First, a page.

NEW YORK — Stocks fell Thursday as worries about the soundness of a European bank spooked U.S. investors, prompting them to sell off stocks and snap up less risky assets like gold and governments bonds. However, the declines were half of what they were earlier in the session.
KEEPING SCORE: The Dow Jones industrial average was down 73 points, or 0.4 percent, to 16,911 at 2:50 p.m. Eastern time. The blue-chip index had fallen as much as 180 points in the first half hour of trading on news out of Europe about accounting irregularities at a company connected to a major Portuguese bank. That revived fears of another European debt crisis.
The Standard & Poor's 500 index fell eight points, or 0.4 percent, to 1,964 and the Nasdaq composite fell 20 points, or 0.5 percent, to 4,399. Eight out of the 10 industry groups in the S&P 500 index fell, with telecoms and utilities the only industries in positive territory. Those industries are where investors go when they want the safety of steady dividend income.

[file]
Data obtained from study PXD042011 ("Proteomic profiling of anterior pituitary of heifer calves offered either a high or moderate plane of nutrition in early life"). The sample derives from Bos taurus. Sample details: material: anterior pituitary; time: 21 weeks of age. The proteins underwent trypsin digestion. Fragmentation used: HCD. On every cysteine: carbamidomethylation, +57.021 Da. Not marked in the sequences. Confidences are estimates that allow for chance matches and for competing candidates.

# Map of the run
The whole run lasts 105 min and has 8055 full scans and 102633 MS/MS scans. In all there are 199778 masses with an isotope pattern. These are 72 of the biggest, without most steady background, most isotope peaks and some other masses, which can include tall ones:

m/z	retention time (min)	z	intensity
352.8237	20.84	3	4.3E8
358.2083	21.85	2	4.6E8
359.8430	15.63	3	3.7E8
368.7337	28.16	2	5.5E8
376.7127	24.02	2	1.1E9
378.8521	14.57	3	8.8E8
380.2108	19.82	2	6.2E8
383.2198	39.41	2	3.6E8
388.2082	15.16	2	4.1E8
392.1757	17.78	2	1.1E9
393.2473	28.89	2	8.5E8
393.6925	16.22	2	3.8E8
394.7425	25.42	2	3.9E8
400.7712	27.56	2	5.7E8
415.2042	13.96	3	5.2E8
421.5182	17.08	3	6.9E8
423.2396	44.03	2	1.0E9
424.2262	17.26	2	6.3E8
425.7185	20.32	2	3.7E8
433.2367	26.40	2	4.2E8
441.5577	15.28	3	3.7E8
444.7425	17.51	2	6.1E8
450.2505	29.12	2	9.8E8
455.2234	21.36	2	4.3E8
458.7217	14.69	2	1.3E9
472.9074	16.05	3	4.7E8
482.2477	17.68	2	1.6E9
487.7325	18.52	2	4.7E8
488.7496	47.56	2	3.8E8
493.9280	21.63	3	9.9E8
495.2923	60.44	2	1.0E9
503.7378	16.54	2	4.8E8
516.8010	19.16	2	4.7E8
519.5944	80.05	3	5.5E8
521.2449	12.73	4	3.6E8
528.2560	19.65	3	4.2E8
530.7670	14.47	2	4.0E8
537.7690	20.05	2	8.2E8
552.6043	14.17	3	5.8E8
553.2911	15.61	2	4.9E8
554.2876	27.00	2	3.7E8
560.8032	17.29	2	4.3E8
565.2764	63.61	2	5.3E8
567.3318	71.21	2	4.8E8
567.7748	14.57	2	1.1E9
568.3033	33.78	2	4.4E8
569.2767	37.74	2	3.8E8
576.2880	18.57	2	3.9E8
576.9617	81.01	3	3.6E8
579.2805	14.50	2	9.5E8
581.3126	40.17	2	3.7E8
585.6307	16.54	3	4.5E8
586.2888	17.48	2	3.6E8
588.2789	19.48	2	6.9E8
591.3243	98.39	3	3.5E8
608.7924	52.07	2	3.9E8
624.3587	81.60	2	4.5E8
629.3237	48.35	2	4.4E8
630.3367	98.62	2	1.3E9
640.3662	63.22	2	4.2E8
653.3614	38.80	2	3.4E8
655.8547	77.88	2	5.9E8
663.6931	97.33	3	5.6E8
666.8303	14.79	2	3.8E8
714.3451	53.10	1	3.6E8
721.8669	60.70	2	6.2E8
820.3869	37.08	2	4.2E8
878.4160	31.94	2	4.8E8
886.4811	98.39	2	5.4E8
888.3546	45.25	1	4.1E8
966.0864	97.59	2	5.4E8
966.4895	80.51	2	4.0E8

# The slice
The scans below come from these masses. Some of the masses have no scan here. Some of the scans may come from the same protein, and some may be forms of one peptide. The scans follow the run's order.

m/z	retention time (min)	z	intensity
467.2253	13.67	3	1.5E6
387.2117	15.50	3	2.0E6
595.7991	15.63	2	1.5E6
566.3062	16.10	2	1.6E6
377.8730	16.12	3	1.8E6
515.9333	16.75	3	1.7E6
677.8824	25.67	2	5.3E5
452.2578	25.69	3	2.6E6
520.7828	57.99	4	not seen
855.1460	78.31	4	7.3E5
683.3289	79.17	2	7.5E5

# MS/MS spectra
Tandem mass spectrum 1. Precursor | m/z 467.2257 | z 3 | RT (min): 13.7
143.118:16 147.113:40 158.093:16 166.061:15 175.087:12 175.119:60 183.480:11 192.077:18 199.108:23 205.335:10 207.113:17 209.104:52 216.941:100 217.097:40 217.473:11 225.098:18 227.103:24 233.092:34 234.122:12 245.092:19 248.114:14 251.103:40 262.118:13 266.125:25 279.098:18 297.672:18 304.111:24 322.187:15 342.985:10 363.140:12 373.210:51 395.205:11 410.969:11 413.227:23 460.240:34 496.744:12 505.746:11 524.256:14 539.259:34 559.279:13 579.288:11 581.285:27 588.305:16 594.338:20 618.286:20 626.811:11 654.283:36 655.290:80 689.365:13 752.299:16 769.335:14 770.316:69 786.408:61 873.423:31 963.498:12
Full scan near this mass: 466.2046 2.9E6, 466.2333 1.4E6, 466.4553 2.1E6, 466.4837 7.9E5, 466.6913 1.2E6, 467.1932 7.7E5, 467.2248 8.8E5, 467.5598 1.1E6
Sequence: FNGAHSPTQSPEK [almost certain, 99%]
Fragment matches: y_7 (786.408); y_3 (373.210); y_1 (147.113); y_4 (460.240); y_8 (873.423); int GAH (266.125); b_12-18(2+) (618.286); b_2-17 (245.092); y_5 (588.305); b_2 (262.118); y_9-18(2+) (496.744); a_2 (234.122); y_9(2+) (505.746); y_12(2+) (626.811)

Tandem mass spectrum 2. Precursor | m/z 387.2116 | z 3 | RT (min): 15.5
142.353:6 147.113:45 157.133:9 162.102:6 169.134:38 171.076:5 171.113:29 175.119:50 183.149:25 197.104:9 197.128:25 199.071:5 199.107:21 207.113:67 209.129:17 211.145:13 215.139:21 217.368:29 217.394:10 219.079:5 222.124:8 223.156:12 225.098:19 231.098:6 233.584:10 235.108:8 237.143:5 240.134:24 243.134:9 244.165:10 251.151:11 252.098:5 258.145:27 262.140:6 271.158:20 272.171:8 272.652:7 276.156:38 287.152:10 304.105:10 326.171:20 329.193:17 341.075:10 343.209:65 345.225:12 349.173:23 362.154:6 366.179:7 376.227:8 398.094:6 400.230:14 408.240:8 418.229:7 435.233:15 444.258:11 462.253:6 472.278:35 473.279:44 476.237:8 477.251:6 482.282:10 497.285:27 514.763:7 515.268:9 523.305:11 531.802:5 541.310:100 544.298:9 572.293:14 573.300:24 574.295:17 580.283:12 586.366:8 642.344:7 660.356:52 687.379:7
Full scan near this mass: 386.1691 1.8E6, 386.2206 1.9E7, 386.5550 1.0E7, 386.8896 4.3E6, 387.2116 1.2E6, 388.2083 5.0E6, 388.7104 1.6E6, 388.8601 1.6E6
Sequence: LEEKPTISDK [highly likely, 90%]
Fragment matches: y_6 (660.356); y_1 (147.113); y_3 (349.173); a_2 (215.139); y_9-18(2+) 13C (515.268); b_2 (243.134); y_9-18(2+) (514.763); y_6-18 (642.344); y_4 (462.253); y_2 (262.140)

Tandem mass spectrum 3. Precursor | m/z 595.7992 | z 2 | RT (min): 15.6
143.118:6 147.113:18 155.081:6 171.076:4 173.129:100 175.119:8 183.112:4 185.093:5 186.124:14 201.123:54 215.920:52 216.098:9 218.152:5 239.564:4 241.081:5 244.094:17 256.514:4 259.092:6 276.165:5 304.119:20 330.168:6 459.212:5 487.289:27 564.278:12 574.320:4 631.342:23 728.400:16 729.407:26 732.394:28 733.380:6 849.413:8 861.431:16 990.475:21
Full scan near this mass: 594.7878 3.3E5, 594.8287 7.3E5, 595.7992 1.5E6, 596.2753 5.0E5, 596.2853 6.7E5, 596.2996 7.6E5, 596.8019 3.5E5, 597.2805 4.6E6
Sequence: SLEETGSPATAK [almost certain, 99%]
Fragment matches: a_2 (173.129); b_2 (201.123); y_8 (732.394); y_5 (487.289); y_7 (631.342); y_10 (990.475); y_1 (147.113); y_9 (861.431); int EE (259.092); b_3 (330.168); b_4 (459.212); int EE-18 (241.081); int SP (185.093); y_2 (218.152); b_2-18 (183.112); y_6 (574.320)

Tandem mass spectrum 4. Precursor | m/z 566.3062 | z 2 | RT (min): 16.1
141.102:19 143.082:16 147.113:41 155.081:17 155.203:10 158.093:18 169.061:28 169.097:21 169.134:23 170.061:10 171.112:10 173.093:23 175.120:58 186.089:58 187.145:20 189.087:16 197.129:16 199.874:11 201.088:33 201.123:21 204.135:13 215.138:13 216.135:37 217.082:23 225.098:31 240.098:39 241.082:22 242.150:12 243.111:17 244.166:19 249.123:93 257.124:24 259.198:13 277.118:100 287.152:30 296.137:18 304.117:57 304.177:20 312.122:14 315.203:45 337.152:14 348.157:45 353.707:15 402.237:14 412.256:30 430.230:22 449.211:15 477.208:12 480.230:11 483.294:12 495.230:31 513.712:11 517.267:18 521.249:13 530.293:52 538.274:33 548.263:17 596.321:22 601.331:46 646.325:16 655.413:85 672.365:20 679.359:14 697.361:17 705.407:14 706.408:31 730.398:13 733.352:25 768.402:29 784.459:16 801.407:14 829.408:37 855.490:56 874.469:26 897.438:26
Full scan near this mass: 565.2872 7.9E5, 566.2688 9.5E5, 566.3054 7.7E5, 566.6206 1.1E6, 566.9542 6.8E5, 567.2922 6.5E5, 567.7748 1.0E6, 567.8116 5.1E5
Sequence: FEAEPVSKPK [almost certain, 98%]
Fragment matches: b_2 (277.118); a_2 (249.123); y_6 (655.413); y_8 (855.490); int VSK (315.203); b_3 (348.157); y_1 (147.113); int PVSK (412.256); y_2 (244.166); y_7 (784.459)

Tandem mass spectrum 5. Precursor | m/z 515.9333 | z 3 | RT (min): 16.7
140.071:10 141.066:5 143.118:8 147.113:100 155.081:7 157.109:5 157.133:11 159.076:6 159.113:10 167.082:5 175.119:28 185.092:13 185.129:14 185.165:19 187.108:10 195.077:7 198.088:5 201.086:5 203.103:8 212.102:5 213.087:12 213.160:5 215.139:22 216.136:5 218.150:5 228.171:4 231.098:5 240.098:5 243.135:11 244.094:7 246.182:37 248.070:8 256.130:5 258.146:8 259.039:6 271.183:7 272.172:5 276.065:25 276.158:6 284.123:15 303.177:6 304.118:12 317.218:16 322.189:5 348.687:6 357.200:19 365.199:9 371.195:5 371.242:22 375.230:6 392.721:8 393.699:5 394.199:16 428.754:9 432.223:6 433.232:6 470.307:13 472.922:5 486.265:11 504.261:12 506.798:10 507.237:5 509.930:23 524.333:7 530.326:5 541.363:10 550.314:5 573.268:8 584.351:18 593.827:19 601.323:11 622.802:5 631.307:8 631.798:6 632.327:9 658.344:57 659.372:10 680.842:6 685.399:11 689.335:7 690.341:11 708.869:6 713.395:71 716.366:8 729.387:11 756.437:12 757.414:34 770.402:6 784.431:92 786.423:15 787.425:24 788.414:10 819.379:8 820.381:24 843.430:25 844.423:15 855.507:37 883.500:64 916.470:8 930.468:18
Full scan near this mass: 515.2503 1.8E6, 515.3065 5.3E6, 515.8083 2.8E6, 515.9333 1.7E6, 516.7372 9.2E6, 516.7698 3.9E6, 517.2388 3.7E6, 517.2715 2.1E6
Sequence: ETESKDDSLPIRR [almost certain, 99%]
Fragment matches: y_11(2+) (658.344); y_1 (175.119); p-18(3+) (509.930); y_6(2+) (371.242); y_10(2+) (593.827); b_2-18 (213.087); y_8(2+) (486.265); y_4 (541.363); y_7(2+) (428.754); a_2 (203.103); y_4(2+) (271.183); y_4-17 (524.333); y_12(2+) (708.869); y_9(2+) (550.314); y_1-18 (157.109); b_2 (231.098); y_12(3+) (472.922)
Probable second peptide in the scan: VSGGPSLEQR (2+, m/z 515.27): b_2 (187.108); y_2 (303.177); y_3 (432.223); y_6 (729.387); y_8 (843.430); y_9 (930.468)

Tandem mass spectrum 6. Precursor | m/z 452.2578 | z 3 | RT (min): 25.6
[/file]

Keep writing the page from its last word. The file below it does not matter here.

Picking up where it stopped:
PORTUGAL QUESTIONS: Worries emerged overnight about the financial stability of a Portuguese bank. The tensions center on Espirito Santo International, a holding company that is the largest shareholder in a group of Espirito Santo family companies, including the parent of Portugal's largest bank, Banco Espirito Santo.
Espirito Santo International reportedly missed a debt payment this week and was cited for accounting irregularities — issues that sparked Europe's debt crisis four years ago. The bank's share price fell sharply and is an unwelcome relapse for investors. Portugal concluded its three-year international bailout program in May.
RESCUE FEARS: Portugal is one of the smaller eurozone economies and, like Greece and Ireland, needed an international rescue in 2011 during the continent's debt crisis. A three-year economic recovery program was supposed to straighten out its finances. Difficulties at Banco Espirito Santo have triggered fears there not everything is resolved in the eurozone.